Gerald was born into an army family. He served in the navy in the late 19th century before moving into politics. He was Burnley’s MP in 1910 and re-joined the navy in 1914 before transferring to the Grenadier Guards in 1916. Gerald was killed in action in September and is buried in a cemetery on the Somme.
Albert served in the Royal Navy from 1913-1926. He was on a ship which was torpedoed and he spent more than five hours in the water before being rescued. He was reported missing, arriving home shortly before the notice of his death did! After the war, Albert worked as a hospital porter and postman. He joined the Navy reserve in 1939 but died the same year.
Brothers-in-law Frederick and Thomas came from the Burnley Wood and Healey Wood areas of the town. Frederick’s wife’s youngest brother Thomas served in the Navy. Frederick is pictured on the left. Both men were to die in the war. Thomas was lost (together with all 857 hands) when the cruiser, the Black Prince, was sunk at the Battle of Jutland in 1916. Frederick was killed in 1918. His brother Nathaniel was also killed in the war.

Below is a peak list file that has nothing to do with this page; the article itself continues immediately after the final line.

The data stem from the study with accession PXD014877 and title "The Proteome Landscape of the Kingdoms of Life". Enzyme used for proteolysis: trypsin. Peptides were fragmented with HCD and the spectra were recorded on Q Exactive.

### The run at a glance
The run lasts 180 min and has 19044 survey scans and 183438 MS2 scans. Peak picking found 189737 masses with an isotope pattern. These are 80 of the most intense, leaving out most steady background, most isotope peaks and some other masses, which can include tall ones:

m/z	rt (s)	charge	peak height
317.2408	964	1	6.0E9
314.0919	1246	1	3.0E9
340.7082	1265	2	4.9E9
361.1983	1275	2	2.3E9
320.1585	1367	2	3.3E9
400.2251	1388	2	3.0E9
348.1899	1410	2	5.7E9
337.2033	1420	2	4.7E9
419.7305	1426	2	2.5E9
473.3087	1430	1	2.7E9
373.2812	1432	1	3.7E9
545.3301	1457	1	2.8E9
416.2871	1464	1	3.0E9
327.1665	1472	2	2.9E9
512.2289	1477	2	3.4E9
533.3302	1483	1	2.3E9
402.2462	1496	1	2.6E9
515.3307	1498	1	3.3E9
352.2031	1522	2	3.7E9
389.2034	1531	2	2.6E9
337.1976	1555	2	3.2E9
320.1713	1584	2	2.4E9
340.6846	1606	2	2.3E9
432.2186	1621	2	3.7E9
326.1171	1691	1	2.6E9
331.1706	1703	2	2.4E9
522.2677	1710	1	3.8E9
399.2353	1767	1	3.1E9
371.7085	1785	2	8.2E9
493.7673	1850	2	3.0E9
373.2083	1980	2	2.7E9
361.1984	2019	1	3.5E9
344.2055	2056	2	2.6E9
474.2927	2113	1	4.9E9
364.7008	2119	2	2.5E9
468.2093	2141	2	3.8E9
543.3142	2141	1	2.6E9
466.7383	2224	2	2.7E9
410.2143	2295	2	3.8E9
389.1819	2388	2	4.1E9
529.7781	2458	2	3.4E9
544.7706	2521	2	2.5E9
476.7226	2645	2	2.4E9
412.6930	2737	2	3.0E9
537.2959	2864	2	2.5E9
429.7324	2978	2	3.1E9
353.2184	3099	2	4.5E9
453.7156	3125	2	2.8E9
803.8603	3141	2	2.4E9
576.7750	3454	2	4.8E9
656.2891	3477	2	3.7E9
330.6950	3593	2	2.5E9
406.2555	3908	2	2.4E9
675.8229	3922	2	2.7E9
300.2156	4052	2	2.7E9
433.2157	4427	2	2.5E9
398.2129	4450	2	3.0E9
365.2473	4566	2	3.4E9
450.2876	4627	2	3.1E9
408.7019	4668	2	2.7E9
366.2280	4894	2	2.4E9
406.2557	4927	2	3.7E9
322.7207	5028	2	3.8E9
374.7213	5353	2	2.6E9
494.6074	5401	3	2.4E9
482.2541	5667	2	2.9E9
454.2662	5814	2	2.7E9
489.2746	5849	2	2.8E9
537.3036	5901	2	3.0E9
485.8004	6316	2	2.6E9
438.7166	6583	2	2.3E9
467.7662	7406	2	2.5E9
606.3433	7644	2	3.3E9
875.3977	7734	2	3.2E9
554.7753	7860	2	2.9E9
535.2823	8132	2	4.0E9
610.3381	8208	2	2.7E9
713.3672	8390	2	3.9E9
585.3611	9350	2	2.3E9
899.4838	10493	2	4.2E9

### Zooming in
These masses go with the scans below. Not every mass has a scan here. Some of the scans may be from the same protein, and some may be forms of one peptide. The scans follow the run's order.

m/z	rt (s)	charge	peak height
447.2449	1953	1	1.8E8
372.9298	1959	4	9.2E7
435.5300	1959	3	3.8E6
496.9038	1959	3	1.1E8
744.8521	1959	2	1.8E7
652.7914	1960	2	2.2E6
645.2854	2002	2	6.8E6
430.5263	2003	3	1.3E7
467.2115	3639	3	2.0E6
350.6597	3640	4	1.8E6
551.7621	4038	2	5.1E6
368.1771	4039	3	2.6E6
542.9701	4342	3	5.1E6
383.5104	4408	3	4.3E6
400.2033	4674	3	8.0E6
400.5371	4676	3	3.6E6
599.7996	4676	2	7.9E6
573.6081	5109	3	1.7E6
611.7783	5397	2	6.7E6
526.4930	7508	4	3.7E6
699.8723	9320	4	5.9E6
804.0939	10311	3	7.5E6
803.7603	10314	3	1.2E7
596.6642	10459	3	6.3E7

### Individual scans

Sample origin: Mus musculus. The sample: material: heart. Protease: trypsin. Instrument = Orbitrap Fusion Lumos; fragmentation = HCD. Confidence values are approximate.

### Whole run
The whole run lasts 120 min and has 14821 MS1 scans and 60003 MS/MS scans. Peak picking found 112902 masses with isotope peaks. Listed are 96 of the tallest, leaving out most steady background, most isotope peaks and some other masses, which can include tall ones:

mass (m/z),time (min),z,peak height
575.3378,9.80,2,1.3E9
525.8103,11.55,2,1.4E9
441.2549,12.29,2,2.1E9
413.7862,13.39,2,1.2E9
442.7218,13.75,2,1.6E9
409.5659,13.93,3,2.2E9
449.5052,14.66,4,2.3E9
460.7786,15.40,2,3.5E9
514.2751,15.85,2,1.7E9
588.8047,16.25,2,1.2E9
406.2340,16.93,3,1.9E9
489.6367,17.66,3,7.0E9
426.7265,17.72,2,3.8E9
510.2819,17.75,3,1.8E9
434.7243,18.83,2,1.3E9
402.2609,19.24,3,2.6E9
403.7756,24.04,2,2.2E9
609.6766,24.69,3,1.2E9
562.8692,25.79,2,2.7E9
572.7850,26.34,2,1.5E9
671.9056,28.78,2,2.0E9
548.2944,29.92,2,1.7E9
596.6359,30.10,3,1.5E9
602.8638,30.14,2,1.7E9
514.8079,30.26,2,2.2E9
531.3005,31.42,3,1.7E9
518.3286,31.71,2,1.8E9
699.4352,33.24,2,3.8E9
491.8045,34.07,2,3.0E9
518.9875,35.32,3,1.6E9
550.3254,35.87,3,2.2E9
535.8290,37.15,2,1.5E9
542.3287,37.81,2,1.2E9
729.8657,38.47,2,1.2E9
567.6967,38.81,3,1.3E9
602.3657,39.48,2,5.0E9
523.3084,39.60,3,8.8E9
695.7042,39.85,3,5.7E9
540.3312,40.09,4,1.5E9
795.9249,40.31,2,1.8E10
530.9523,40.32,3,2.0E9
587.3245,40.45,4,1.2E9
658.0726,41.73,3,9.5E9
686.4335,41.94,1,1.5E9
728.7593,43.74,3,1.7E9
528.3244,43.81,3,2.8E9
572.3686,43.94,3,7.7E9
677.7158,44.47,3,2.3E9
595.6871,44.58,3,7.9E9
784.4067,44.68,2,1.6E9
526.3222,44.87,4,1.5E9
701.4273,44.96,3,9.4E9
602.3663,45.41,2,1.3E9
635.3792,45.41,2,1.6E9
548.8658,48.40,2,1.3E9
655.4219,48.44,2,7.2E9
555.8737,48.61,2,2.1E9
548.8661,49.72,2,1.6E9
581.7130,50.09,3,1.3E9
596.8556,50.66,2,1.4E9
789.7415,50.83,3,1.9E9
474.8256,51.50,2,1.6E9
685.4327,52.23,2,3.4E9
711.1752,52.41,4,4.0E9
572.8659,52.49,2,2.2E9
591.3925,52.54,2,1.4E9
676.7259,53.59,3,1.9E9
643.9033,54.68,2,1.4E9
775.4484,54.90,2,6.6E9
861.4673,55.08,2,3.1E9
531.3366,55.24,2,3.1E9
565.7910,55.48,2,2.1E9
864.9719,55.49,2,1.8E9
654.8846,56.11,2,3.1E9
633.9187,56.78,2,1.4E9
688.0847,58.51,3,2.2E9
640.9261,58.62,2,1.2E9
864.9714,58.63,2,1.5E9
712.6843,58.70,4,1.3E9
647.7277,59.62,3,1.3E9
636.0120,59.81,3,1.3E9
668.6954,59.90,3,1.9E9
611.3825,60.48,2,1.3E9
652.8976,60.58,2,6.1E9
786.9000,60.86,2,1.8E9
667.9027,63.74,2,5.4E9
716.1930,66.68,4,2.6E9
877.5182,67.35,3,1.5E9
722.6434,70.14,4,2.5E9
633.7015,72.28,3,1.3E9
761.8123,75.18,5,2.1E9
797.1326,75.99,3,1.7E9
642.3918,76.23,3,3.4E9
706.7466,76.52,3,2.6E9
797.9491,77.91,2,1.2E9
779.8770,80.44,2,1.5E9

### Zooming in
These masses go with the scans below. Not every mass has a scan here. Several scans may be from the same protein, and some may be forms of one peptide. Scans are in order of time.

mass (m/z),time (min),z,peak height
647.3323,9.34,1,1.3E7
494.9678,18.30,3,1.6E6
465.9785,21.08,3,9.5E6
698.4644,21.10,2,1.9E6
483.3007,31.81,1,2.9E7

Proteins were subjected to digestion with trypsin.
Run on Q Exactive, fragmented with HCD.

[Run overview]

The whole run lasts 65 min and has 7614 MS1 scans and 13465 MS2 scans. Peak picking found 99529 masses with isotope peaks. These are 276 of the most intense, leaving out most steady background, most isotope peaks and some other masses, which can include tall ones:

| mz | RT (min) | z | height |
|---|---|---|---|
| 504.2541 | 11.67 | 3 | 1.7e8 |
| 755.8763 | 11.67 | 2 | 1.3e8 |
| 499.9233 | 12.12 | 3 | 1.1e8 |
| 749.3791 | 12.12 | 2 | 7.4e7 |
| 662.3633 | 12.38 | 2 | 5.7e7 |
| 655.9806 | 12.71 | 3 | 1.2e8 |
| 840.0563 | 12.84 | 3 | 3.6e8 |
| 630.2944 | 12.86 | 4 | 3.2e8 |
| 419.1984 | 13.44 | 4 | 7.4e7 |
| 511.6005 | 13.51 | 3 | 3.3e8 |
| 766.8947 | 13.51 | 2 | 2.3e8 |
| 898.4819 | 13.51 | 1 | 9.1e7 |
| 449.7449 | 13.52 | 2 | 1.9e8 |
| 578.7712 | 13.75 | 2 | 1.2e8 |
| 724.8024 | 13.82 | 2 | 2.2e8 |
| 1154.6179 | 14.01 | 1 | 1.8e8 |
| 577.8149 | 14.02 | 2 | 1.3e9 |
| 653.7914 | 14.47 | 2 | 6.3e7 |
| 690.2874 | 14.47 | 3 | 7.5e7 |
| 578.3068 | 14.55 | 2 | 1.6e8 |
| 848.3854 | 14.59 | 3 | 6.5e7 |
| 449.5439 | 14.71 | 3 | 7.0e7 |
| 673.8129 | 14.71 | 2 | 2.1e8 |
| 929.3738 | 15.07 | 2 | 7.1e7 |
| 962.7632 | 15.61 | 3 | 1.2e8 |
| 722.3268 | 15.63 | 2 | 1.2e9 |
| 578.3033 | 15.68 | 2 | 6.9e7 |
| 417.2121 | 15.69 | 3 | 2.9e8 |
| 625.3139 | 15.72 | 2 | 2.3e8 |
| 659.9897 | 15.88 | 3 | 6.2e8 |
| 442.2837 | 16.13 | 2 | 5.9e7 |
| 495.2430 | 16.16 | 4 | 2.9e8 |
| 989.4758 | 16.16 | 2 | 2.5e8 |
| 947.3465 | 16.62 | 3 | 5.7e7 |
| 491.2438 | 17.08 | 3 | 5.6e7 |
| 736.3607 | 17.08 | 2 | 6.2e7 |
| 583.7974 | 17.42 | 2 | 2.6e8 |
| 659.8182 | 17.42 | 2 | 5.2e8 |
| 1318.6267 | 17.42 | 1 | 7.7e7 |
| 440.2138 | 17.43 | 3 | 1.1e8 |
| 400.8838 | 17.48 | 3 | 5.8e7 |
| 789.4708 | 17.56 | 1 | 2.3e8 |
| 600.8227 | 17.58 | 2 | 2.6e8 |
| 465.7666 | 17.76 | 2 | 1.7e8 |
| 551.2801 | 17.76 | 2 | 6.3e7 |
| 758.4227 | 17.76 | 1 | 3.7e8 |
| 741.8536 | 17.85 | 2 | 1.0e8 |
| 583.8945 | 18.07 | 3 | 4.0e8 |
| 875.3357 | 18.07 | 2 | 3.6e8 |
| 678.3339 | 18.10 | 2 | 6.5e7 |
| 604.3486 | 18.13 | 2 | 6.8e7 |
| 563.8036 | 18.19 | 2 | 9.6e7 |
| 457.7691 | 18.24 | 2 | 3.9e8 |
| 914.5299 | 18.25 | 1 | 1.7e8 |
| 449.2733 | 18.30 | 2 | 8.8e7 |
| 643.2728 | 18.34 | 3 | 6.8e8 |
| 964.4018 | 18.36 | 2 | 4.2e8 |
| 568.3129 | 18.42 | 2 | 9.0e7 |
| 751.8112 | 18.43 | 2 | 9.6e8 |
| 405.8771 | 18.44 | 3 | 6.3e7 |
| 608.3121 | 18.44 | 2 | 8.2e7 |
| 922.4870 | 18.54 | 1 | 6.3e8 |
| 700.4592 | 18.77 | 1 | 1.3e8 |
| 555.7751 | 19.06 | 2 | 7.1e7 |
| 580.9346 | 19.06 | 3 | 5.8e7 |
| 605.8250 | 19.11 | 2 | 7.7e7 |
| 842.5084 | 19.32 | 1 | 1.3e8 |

James was born in Burnley and volunteered for the Royal Navy at the age of 16. As Leading Seaman he served on nine ships and submarines in the later stages of the war. He was awarded four British (including a spray of oak leaves for being Mentioned in Dispatches) and two Russian medals. James also served in World War ll as an instructor on deep sea diving and submarines. James Andrew, his son, was lost at sea serving on a Read more>>